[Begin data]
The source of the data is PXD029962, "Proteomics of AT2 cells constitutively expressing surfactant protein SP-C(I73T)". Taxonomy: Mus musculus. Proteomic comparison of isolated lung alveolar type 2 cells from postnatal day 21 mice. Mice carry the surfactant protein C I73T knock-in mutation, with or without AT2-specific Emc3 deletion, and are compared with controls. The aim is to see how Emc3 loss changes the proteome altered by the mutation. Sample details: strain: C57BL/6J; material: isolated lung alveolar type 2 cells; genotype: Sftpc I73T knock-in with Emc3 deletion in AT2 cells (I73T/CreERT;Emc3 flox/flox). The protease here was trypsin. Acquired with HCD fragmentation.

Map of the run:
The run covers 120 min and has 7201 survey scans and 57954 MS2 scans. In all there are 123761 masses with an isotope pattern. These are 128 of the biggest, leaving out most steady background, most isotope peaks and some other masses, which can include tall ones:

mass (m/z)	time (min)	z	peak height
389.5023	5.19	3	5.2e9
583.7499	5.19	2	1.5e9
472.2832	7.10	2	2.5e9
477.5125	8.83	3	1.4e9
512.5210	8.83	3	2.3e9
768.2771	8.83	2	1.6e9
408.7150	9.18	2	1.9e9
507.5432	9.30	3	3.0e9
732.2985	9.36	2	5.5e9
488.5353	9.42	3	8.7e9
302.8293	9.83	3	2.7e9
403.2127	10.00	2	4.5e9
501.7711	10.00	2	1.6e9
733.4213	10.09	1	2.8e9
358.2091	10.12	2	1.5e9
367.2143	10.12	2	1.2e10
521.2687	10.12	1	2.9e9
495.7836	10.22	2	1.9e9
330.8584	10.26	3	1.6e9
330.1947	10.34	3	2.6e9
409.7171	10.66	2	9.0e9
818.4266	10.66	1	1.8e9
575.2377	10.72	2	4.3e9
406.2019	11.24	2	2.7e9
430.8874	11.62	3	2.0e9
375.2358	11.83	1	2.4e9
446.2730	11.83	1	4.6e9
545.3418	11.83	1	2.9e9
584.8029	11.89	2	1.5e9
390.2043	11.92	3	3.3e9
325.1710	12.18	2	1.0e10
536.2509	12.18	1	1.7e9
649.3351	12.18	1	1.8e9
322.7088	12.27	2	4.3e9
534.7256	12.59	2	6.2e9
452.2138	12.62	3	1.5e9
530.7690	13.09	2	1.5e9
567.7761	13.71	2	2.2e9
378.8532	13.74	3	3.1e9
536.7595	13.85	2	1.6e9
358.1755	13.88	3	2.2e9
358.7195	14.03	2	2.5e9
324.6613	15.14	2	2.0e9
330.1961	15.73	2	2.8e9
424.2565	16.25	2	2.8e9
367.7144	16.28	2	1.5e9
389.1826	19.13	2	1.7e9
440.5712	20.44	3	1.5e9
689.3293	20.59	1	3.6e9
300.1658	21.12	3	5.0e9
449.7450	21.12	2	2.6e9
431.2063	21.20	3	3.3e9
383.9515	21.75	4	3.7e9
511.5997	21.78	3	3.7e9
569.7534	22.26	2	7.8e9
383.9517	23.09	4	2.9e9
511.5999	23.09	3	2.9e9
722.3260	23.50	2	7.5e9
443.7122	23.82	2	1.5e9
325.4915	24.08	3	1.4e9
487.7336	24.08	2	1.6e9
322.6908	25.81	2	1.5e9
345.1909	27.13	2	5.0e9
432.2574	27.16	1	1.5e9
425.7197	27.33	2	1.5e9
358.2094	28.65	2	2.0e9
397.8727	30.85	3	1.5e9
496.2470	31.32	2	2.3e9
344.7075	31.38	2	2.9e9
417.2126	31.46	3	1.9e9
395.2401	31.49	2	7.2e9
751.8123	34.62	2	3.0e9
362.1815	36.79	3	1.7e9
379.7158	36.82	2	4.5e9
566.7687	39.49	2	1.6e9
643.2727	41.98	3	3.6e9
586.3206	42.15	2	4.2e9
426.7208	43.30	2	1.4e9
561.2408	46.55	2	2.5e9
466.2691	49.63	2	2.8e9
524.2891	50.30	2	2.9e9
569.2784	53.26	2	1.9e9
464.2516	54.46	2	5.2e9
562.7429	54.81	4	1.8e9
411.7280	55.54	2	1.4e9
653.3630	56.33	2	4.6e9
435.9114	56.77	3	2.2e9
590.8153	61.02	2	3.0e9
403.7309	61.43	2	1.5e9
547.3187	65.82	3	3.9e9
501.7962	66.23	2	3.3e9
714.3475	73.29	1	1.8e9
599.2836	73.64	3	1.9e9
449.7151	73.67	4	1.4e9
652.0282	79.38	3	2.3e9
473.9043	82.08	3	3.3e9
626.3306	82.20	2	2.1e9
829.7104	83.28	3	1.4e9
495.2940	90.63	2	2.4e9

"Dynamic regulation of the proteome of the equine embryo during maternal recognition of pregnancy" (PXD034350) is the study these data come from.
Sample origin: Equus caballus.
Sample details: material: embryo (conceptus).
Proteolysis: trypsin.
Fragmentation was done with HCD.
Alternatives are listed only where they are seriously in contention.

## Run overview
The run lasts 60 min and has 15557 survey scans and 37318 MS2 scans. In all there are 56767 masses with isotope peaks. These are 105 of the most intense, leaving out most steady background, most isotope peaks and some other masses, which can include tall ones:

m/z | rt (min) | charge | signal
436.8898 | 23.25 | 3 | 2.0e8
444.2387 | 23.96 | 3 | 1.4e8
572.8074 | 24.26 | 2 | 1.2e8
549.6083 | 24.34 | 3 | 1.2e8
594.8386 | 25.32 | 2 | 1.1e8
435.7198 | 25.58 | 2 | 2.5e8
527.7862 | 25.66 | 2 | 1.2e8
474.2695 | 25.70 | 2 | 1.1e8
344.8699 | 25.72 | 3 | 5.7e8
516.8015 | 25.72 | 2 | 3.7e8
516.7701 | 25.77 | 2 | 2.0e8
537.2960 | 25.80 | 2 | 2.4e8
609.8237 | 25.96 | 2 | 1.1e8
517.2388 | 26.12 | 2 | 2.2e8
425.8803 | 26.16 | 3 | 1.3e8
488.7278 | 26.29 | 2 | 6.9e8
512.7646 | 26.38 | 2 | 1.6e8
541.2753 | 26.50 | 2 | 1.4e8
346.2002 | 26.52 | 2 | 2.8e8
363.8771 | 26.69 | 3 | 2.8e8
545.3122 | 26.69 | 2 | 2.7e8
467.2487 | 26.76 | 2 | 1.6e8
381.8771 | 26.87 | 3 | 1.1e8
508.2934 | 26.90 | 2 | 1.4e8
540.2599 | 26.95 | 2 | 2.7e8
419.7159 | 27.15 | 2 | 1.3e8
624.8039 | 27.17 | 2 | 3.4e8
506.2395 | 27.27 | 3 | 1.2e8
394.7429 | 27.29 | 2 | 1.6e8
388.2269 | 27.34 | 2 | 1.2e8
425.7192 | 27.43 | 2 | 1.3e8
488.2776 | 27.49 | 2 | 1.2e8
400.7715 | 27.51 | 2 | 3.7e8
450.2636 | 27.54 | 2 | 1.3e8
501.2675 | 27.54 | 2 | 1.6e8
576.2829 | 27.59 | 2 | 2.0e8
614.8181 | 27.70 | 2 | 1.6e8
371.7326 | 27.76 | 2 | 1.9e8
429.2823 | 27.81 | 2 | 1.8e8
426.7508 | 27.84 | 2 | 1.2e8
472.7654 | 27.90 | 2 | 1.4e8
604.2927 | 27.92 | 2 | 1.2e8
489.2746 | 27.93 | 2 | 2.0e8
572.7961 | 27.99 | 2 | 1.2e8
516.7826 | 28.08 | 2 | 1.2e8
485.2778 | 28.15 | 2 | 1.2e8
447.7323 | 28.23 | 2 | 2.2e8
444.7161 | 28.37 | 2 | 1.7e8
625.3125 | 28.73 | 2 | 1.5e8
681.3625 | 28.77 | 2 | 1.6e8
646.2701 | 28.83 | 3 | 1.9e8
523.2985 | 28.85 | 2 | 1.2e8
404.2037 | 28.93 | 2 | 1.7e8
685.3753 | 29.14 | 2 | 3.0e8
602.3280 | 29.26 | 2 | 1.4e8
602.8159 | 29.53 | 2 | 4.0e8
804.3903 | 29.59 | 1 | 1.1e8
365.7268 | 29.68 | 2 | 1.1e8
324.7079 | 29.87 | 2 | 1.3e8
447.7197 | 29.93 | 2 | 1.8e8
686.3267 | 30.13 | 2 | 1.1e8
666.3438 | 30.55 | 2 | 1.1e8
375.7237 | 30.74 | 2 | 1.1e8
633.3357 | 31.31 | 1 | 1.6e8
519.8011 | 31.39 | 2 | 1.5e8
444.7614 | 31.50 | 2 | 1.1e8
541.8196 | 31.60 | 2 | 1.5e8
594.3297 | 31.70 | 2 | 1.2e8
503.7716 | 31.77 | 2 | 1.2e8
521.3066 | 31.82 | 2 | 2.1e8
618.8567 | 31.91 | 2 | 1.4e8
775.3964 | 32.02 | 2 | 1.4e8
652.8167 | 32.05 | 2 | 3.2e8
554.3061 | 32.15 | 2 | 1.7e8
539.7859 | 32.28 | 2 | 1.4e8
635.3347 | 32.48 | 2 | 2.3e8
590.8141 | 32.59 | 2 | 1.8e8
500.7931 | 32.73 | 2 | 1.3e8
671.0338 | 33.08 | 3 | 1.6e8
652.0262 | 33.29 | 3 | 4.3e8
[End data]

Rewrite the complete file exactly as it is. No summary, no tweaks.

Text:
The source of the data is PXD029962, "Proteomics of AT2 cells constitutively expressing surfactant protein SP-C(I73T)". Taxonomy: Mus musculus. Proteomic comparison of isolated lung alveolar type 2 cells from postnatal day 21 mice. Mice carry the surfactant protein C I73T knock-in mutation, with or without AT2-specific Emc3 deletion, and are compared with controls. The aim is to see how Emc3 loss changes the proteome altered by the mutation. Sample details: strain: C57BL/6J; material: isolated lung alveolar type 2 cells; genotype: Sftpc I73T knock-in with Emc3 deletion in AT2 cells (I73T/CreERT;Emc3 flox/flox). The protease here was trypsin. Acquired with HCD fragmentation.

Map of the run:
The run covers 120 min and has 7201 survey scans and 57954 MS2 scans. In all there are 123761 masses with an isotope pattern. These are 128 of the biggest, leaving out most steady background, most isotope peaks and some other masses, which can include tall ones:

mass (m/z)	time (min)	z	peak height
389.5023	5.19	3	5.2e9
583.7499	5.19	2	1.5e9
472.2832	7.10	2	2.5e9
477.5125	8.83	3	1.4e9
512.5210	8.83	3	2.3e9
768.2771	8.83	2	1.6e9
408.7150	9.18	2	1.9e9
507.5432	9.30	3	3.0e9
732.2985	9.36	2	5.5e9
488.5353	9.42	3	8.7e9
302.8293	9.83	3	2.7e9
403.2127	10.00	2	4.5e9
501.7711	10.00	2	1.6e9
733.4213	10.09	1	2.8e9
358.2091	10.12	2	1.5e9
367.2143	10.12	2	1.2e10
521.2687	10.12	1	2.9e9
495.7836	10.22	2	1.9e9
330.8584	10.26	3	1.6e9
330.1947	10.34	3	2.6e9
409.7171	10.66	2	9.0e9
818.4266	10.66	1	1.8e9
575.2377	10.72	2	4.3e9
406.2019	11.24	2	2.7e9
430.8874	11.62	3	2.0e9
375.2358	11.83	1	2.4e9
446.2730	11.83	1	4.6e9
545.3418	11.83	1	2.9e9
584.8029	11.89	2	1.5e9
390.2043	11.92	3	3.3e9
325.1710	12.18	2	1.0e10
536.2509	12.18	1	1.7e9
649.3351	12.18	1	1.8e9
322.7088	12.27	2	4.3e9
534.7256	12.59	2	6.2e9
452.2138	12.62	3	1.5e9
530.7690	13.09	2	1.5e9
567.7761	13.71	2	2.2e9
378.8532	13.74	3	3.1e9
536.7595	13.85	2	1.6e9
358.1755	13.88	3	2.2e9
358.7195	14.03	2	2.5e9
324.6613	15.14	2	2.0e9
330.1961	15.73	2	2.8e9
424.2565	16.25	2	2.8e9
367.7144	16.28	2	1.5e9
389.1826	19.13	2	1.7e9
440.5712	20.44	3	1.5e9
689.3293	20.59	1	3.6e9
300.1658	21.12	3	5.0e9
449.7450	21.12	2	2.6e9
431.2063	21.20	3	3.3e9
383.9515	21.75	4	3.7e9
511.5997	21.78	3	3.7e9
569.7534	22.26	2	7.8e9
383.9517	23.09	4	2.9e9
511.5999	23.09	3	2.9e9
722.3260	23.50	2	7.5e9
443.7122	23.82	2	1.5e9
325.4915	24.08	3	1.4e9
487.7336	24.08	2	1.6e9
322.6908	25.81	2	1.5e9
345.1909	27.13	2	5.0e9
432.2574	27.16	1	1.5e9
425.7197	27.33	2	1.5e9
358.2094	28.65	2	2.0e9
397.8727	30.85	3	1.5e9
496.2470	31.32	2	2.3e9
344.7075	31.38	2	2.9e9
417.2126	31.46	3	1.9e9
395.2401	31.49	2	7.2e9
751.8123	34.62	2	3.0e9
362.1815	36.79	3	1.7e9
379.7158	36.82	2	4.5e9
566.7687	39.49	2	1.6e9
643.2727	41.98	3	3.6e9
586.3206	42.15	2	4.2e9
426.7208	43.30	2	1.4e9
561.2408	46.55	2	2.5e9
466.2691	49.63	2	2.8e9
524.2891	50.30	2	2.9e9
569.2784	53.26	2	1.9e9
464.2516	54.46	2	5.2e9
562.7429	54.81	4	1.8e9
411.7280	55.54	2	1.4e9
653.3630	56.33	2	4.6e9
435.9114	56.77	3	2.2e9
590.8153	61.02	2	3.0e9
403.7309	61.43	2	1.5e9
547.3187	65.82	3	3.9e9
501.7962	66.23	2	3.3e9
714.3475	73.29	1	1.8e9
599.2836	73.64	3	1.9e9
449.7151	73.67	4	1.4e9
652.0282	79.38	3	2.3e9
473.9043	82.08	3	3.3e9
626.3306	82.20	2	2.1e9
829.7104	83.28	3	1.4e9
495.2940	90.63	2	2.4e9

"Dynamic regulation of the proteome of the equine embryo during maternal recognition of pregnancy" (PXD034350) is the study these data come from.
Sample origin: Equus caballus.
Sample details: material: embryo (conceptus).
Proteolysis: trypsin.
Fragmentation was done with HCD.
Alternatives are listed only where they are seriously in contention.

## Run overview
The run lasts 60 min and has 15557 survey scans and 37318 MS2 scans. In all there are 56767 masses with isotope peaks. These are 105 of the most intense, leaving out most steady background, most isotope peaks and some other masses, which can include tall ones:

m/z | rt (min) | charge | signal
436.8898 | 23.25 | 3 | 2.0e8
444.2387 | 23.96 | 3 | 1.4e8
572.8074 | 24.26 | 2 | 1.2e8
549.6083 | 24.34 | 3 | 1.2e8
594.8386 | 25.32 | 2 | 1.1e8
435.7198 | 25.58 | 2 | 2.5e8
527.7862 | 25.66 | 2 | 1.2e8
474.2695 | 25.70 | 2 | 1.1e8
344.8699 | 25.72 | 3 | 5.7e8
516.8015 | 25.72 | 2 | 3.7e8
516.7701 | 25.77 | 2 | 2.0e8
537.2960 | 25.80 | 2 | 2.4e8
609.8237 | 25.96 | 2 | 1.1e8
517.2388 | 26.12 | 2 | 2.2e8
425.8803 | 26.16 | 3 | 1.3e8
488.7278 | 26.29 | 2 | 6.9e8
512.7646 | 26.38 | 2 | 1.6e8
541.2753 | 26.50 | 2 | 1.4e8
346.2002 | 26.52 | 2 | 2.8e8
363.8771 | 26.69 | 3 | 2.8e8
545.3122 | 26.69 | 2 | 2.7e8
467.2487 | 26.76 | 2 | 1.6e8
381.8771 | 26.87 | 3 | 1.1e8
508.2934 | 26.90 | 2 | 1.4e8
540.2599 | 26.95 | 2 | 2.7e8
419.7159 | 27.15 | 2 | 1.3e8
624.8039 | 27.17 | 2 | 3.4e8
506.2395 | 27.27 | 3 | 1.2e8
394.7429 | 27.29 | 2 | 1.6e8
388.2269 | 27.34 | 2 | 1.2e8
425.7192 | 27.43 | 2 | 1.3e8
488.2776 | 27.49 | 2 | 1.2e8
400.7715 | 27.51 | 2 | 3.7e8
450.2636 | 27.54 | 2 | 1.3e8
501.2675 | 27.54 | 2 | 1.6e8
576.2829 | 27.59 | 2 | 2.0e8
614.8181 | 27.70 | 2 | 1.6e8
371.7326 | 27.76 | 2 | 1.9e8
429.2823 | 27.81 | 2 | 1.8e8
426.7508 | 27.84 | 2 | 1.2e8
472.7654 | 27.90 | 2 | 1.4e8
604.2927 | 27.92 | 2 | 1.2e8
489.2746 | 27.93 | 2 | 2.0e8
572.7961 | 27.99 | 2 | 1.2e8
516.7826 | 28.08 | 2 | 1.2e8
485.2778 | 28.15 | 2 | 1.2e8
447.7323 | 28.23 | 2 | 2.2e8
444.7161 | 28.37 | 2 | 1.7e8
625.3125 | 28.73 | 2 | 1.5e8
681.3625 | 28.77 | 2 | 1.6e8
646.2701 | 28.83 | 3 | 1.9e8
523.2985 | 28.85 | 2 | 1.2e8
404.2037 | 28.93 | 2 | 1.7e8
685.3753 | 29.14 | 2 | 3.0e8
602.3280 | 29.26 | 2 | 1.4e8
602.8159 | 29.53 | 2 | 4.0e8
804.3903 | 29.59 | 1 | 1.1e8
365.7268 | 29.68 | 2 | 1.1e8
324.7079 | 29.87 | 2 | 1.3e8
447.7197 | 29.93 | 2 | 1.8e8
686.3267 | 30.13 | 2 | 1.1e8
666.3438 | 30.55 | 2 | 1.1e8
375.7237 | 30.74 | 2 | 1.1e8
633.3357 | 31.31 | 1 | 1.6e8
519.8011 | 31.39 | 2 | 1.5e8
444.7614 | 31.50 | 2 | 1.1e8
541.8196 | 31.60 | 2 | 1.5e8
594.3297 | 31.70 | 2 | 1.2e8
503.7716 | 31.77 | 2 | 1.2e8
521.3066 | 31.82 | 2 | 2.1e8
618.8567 | 31.91 | 2 | 1.4e8
775.3964 | 32.02 | 2 | 1.4e8
652.8167 | 32.05 | 2 | 3.2e8
554.3061 | 32.15 | 2 | 1.7e8
539.7859 | 32.28 | 2 | 1.4e8
635.3347 | 32.48 | 2 | 2.3e8
590.8141 | 32.59 | 2 | 1.8e8
500.7931 | 32.73 | 2 | 1.3e8
671.0338 | 33.08 | 3 | 1.6e8
652.0262 | 33.29 | 3 | 4.3e8